Virtually everyone has experienced a “down” day, often for no clear reason. We might say we “woke up on the wrong side of the bed,” are “out of sorts,” or just “in a funk.” Such polite references are commonplace in America. Yet as familiar as melancholic periods are to us, the depths of a severe depression remain a mystery. We may grasp in part the distress of King David:

David
King David putting pain in his Psalms

“Be merciful to me, O Lord, for I am in distress; my eyes grow weak with sorrow, my soul and my body with grief. My life is consumed by anguish and my years by groaning; my strength fails because of my affliction, and my bones grow weak”

(Ps. 31:9-10).

But most of us have no idea what David meant when he further lamented, “I am forgotten by them as though I were dead” (v.12). Severe depression is often beyond description. And when such deep and painful feelings cannot be explained, they cut to the heart of one’s spiritual being.

Humans are intricately complex creatures. When things go wrong in us, they do so in myriad and nuanced ways. If churches want to effectively minister to the whole of fallen humanity, they must reckon with this complexity. Depression indicates that something is amiss. But what? And what should churches be doing about it?

*

For the remainder of this article:  http://www.christianitytoday.com/ct/2009/march/15.22.html

Esteeming His Word

Quite often, we’re intimidated by the Bible.  We all can take on a verse or two.  But that is pretty much it.

The Bible isn’t made up of singular verses, but of whole books.  I intend to go on record, to encourage you to ingest the Word.  It’s as if we went to a Chinese restaurant buffet.  There is so many delicious choices.  But we load up exclusively on the “Kung Pao Chicken.”  We make many trips, but that is all we take.  Only the Kung Pao, and that’s it.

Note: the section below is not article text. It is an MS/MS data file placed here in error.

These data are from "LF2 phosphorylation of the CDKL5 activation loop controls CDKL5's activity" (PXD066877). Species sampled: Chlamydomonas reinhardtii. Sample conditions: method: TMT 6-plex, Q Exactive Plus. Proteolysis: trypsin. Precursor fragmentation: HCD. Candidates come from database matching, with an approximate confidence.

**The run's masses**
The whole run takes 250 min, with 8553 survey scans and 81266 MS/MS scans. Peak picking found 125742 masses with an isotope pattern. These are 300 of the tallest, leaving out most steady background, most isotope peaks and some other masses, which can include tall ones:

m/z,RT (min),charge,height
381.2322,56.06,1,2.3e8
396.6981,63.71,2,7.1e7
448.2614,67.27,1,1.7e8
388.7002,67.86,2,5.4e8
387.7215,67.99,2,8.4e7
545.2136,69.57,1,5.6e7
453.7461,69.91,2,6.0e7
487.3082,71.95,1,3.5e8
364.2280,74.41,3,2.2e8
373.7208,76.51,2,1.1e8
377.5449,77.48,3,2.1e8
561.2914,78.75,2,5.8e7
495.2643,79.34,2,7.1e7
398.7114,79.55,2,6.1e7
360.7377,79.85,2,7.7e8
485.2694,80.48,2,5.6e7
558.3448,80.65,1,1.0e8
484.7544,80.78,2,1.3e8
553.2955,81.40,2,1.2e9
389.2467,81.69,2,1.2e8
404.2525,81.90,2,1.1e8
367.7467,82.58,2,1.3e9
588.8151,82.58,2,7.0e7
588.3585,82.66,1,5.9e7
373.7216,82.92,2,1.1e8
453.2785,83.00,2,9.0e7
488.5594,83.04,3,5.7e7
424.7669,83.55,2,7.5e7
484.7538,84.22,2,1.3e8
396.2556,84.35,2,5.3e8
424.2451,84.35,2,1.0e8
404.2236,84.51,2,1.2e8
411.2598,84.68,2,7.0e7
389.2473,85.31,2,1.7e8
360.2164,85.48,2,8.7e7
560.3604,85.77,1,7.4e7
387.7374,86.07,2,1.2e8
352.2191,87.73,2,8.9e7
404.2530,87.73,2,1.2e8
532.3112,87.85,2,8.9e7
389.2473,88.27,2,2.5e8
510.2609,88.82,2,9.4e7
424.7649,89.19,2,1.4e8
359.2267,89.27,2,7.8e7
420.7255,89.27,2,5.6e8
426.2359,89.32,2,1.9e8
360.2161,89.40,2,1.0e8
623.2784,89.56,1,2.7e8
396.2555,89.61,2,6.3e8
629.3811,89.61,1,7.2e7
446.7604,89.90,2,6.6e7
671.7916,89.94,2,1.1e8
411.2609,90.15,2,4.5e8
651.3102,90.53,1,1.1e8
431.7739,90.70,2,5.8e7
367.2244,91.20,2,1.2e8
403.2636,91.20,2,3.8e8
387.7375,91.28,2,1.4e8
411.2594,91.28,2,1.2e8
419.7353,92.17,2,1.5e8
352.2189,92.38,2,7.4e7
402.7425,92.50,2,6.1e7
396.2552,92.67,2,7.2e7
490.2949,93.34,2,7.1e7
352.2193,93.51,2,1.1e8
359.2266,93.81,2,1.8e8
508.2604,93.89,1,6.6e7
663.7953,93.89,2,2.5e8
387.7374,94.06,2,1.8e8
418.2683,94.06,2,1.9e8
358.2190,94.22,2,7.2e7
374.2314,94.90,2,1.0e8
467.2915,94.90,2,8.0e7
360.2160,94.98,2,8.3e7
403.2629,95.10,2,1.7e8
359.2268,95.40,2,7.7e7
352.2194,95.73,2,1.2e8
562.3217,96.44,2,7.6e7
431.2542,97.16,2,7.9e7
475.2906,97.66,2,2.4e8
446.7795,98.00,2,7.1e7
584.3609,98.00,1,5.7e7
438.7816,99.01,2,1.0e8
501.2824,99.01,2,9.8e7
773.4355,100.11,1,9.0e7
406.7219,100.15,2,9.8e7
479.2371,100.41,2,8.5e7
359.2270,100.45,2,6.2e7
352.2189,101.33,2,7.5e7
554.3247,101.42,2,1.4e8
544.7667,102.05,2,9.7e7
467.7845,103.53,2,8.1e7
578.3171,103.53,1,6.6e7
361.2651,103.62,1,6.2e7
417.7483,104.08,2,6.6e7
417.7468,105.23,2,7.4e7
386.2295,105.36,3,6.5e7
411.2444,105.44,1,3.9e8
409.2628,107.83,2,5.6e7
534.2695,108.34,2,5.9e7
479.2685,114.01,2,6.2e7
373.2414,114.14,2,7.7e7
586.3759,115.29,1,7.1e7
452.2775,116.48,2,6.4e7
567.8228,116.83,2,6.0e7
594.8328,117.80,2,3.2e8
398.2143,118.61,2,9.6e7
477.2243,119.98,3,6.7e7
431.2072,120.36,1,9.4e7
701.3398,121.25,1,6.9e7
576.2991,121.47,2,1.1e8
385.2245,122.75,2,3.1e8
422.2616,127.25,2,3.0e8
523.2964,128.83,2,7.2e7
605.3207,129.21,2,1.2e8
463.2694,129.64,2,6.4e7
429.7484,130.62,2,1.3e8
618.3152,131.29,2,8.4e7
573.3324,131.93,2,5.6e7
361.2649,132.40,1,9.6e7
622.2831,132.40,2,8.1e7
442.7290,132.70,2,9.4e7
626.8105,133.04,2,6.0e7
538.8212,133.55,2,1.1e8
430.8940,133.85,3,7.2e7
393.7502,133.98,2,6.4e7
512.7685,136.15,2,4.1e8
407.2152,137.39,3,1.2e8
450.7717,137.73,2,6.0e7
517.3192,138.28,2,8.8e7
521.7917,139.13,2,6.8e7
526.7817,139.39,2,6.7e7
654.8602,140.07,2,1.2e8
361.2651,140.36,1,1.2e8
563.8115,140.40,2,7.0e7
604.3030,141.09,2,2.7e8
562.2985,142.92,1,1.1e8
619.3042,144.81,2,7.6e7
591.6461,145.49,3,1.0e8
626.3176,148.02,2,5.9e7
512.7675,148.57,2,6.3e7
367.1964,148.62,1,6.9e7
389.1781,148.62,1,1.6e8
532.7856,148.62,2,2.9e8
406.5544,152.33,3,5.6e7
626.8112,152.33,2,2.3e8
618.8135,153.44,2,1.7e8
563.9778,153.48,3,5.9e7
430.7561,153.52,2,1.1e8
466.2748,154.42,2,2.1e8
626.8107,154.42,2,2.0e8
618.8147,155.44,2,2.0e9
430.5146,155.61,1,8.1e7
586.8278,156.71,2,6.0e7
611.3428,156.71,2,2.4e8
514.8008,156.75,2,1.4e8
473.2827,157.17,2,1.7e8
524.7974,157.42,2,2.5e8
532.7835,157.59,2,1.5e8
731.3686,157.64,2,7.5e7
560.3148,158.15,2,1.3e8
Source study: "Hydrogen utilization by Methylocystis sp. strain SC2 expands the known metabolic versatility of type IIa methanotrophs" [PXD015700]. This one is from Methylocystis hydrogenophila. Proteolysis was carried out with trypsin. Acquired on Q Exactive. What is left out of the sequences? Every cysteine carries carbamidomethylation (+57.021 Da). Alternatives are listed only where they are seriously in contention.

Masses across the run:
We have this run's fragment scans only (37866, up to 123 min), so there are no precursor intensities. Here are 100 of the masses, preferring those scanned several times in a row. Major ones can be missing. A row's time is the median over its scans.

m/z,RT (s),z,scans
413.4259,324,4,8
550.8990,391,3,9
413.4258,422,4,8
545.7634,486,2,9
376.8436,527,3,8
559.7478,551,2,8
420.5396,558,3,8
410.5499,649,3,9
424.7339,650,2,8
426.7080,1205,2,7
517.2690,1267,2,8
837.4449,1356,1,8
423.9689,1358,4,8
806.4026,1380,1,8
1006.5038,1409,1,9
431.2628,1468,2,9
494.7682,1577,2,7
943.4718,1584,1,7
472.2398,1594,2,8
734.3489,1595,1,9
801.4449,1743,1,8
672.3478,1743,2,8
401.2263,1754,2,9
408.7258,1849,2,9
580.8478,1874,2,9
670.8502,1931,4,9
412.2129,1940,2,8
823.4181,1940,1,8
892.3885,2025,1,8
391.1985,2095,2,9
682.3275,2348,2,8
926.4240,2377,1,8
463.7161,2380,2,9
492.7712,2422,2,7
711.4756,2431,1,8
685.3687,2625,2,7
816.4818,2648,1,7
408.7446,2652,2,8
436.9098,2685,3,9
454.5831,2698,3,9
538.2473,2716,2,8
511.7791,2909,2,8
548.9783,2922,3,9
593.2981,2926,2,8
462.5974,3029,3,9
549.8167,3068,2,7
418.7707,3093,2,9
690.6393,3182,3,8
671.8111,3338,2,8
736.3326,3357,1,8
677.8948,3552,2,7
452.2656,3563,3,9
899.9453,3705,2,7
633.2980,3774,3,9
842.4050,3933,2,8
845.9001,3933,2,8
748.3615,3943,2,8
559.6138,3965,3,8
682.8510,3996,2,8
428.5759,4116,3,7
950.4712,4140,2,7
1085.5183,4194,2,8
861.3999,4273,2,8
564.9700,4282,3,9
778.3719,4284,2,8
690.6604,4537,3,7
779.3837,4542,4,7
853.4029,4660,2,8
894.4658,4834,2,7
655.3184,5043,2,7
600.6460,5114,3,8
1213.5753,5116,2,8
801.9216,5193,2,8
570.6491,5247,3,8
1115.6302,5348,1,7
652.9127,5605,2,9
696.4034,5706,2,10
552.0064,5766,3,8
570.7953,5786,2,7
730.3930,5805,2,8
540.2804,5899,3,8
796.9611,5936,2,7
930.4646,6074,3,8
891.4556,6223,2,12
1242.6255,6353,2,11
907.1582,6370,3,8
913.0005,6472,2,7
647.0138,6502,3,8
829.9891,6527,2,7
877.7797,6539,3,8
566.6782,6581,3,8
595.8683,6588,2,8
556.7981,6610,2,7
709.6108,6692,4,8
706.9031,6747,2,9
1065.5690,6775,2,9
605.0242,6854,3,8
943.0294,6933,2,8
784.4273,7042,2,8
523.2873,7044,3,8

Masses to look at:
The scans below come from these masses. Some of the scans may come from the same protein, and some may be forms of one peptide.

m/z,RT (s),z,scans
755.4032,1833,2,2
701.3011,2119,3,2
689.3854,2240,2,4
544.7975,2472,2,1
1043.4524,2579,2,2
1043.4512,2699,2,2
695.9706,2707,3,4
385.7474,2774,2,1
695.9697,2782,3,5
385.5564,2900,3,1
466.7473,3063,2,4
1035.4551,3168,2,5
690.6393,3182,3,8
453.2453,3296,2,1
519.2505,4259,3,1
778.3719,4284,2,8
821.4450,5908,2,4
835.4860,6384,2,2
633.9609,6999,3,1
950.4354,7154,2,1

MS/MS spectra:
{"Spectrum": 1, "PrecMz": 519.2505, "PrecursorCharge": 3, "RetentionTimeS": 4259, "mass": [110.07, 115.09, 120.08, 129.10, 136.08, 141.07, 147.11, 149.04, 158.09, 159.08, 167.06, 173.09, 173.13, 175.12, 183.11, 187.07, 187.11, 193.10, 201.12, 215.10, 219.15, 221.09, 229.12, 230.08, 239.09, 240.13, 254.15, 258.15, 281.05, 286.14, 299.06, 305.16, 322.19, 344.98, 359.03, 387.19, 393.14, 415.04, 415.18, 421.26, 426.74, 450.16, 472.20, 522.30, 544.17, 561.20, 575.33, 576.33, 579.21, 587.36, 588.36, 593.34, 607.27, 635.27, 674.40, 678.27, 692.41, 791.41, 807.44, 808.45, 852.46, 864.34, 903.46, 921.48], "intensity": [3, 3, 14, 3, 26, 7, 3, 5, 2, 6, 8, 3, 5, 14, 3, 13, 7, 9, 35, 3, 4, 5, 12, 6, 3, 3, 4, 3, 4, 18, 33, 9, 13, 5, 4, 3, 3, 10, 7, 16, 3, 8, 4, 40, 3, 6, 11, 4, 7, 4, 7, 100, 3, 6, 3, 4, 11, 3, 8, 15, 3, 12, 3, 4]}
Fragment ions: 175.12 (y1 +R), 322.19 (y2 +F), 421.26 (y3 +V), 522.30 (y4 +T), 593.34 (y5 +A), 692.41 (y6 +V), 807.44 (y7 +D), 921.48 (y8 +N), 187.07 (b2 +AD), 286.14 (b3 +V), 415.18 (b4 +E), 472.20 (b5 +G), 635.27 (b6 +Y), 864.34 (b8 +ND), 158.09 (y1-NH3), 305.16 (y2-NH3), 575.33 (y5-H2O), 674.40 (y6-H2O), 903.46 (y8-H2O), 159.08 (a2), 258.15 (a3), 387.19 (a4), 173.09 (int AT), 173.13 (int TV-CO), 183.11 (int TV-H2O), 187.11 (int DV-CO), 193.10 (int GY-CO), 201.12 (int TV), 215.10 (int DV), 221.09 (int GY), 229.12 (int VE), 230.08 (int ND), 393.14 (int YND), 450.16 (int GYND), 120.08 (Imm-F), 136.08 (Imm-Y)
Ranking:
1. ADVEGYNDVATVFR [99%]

Have we really experienced this restaurant?  Or just the chicken?  The Word is extensively diverse.  There are recipes, and there are heaping and steaming platters of things we will never personally experience, and that is a shame.  So much is there, but we pick out just one thing.

I have been reading the first few chapters of the prophet Jeremiah.  It really humbles me, and I sense I’ve been sliced open and my innards have been drug out into the streets.  It has spiritually eviscerated me. It has opened me up, with a spiritual power.  I’m sorry, but “Moby Dick” or “Great Expectations” or other works of classical literature does nothing comparable for me.

God’s Word has an incredible dimension to it.  What it does is spiritually forceful.  It eagerly waits for us–this leather backed book.  At random we pick it up and start to read.  Quite quickly, it slips through our issues, and it directly ministers to us.  It has such power that it enters our thinking, and detonates, when the time is right. And we are left to pick-up the pieces. (This is good.)

You see, His presence has throughly saturated His Word.  He comes and infuses His books.  They have been dipped in His very personality and brought out for us to read and handle.  The things we discover there develop an awareness of truth and what is real.  If you study, you will hear the voice of God.

You have not arrived.  There is still a substantial work to be done.  You desperately need God’s words.  And you don’t need to become proficient or educated.  Perhaps we should just strive to be holy and kind.  Even an unorthodox approach is better than none.  Please–put down the remote, take up your heart, and apply it to your Bible.  It won’t take long, but the work is eternal.

“The Bible is alive; it speaks to me. It has feet; it runs after me. It has hands; it lays hold of me!”

 — Martin Luther

bry-signat (1)

cropped-christiangraffiti1.jpg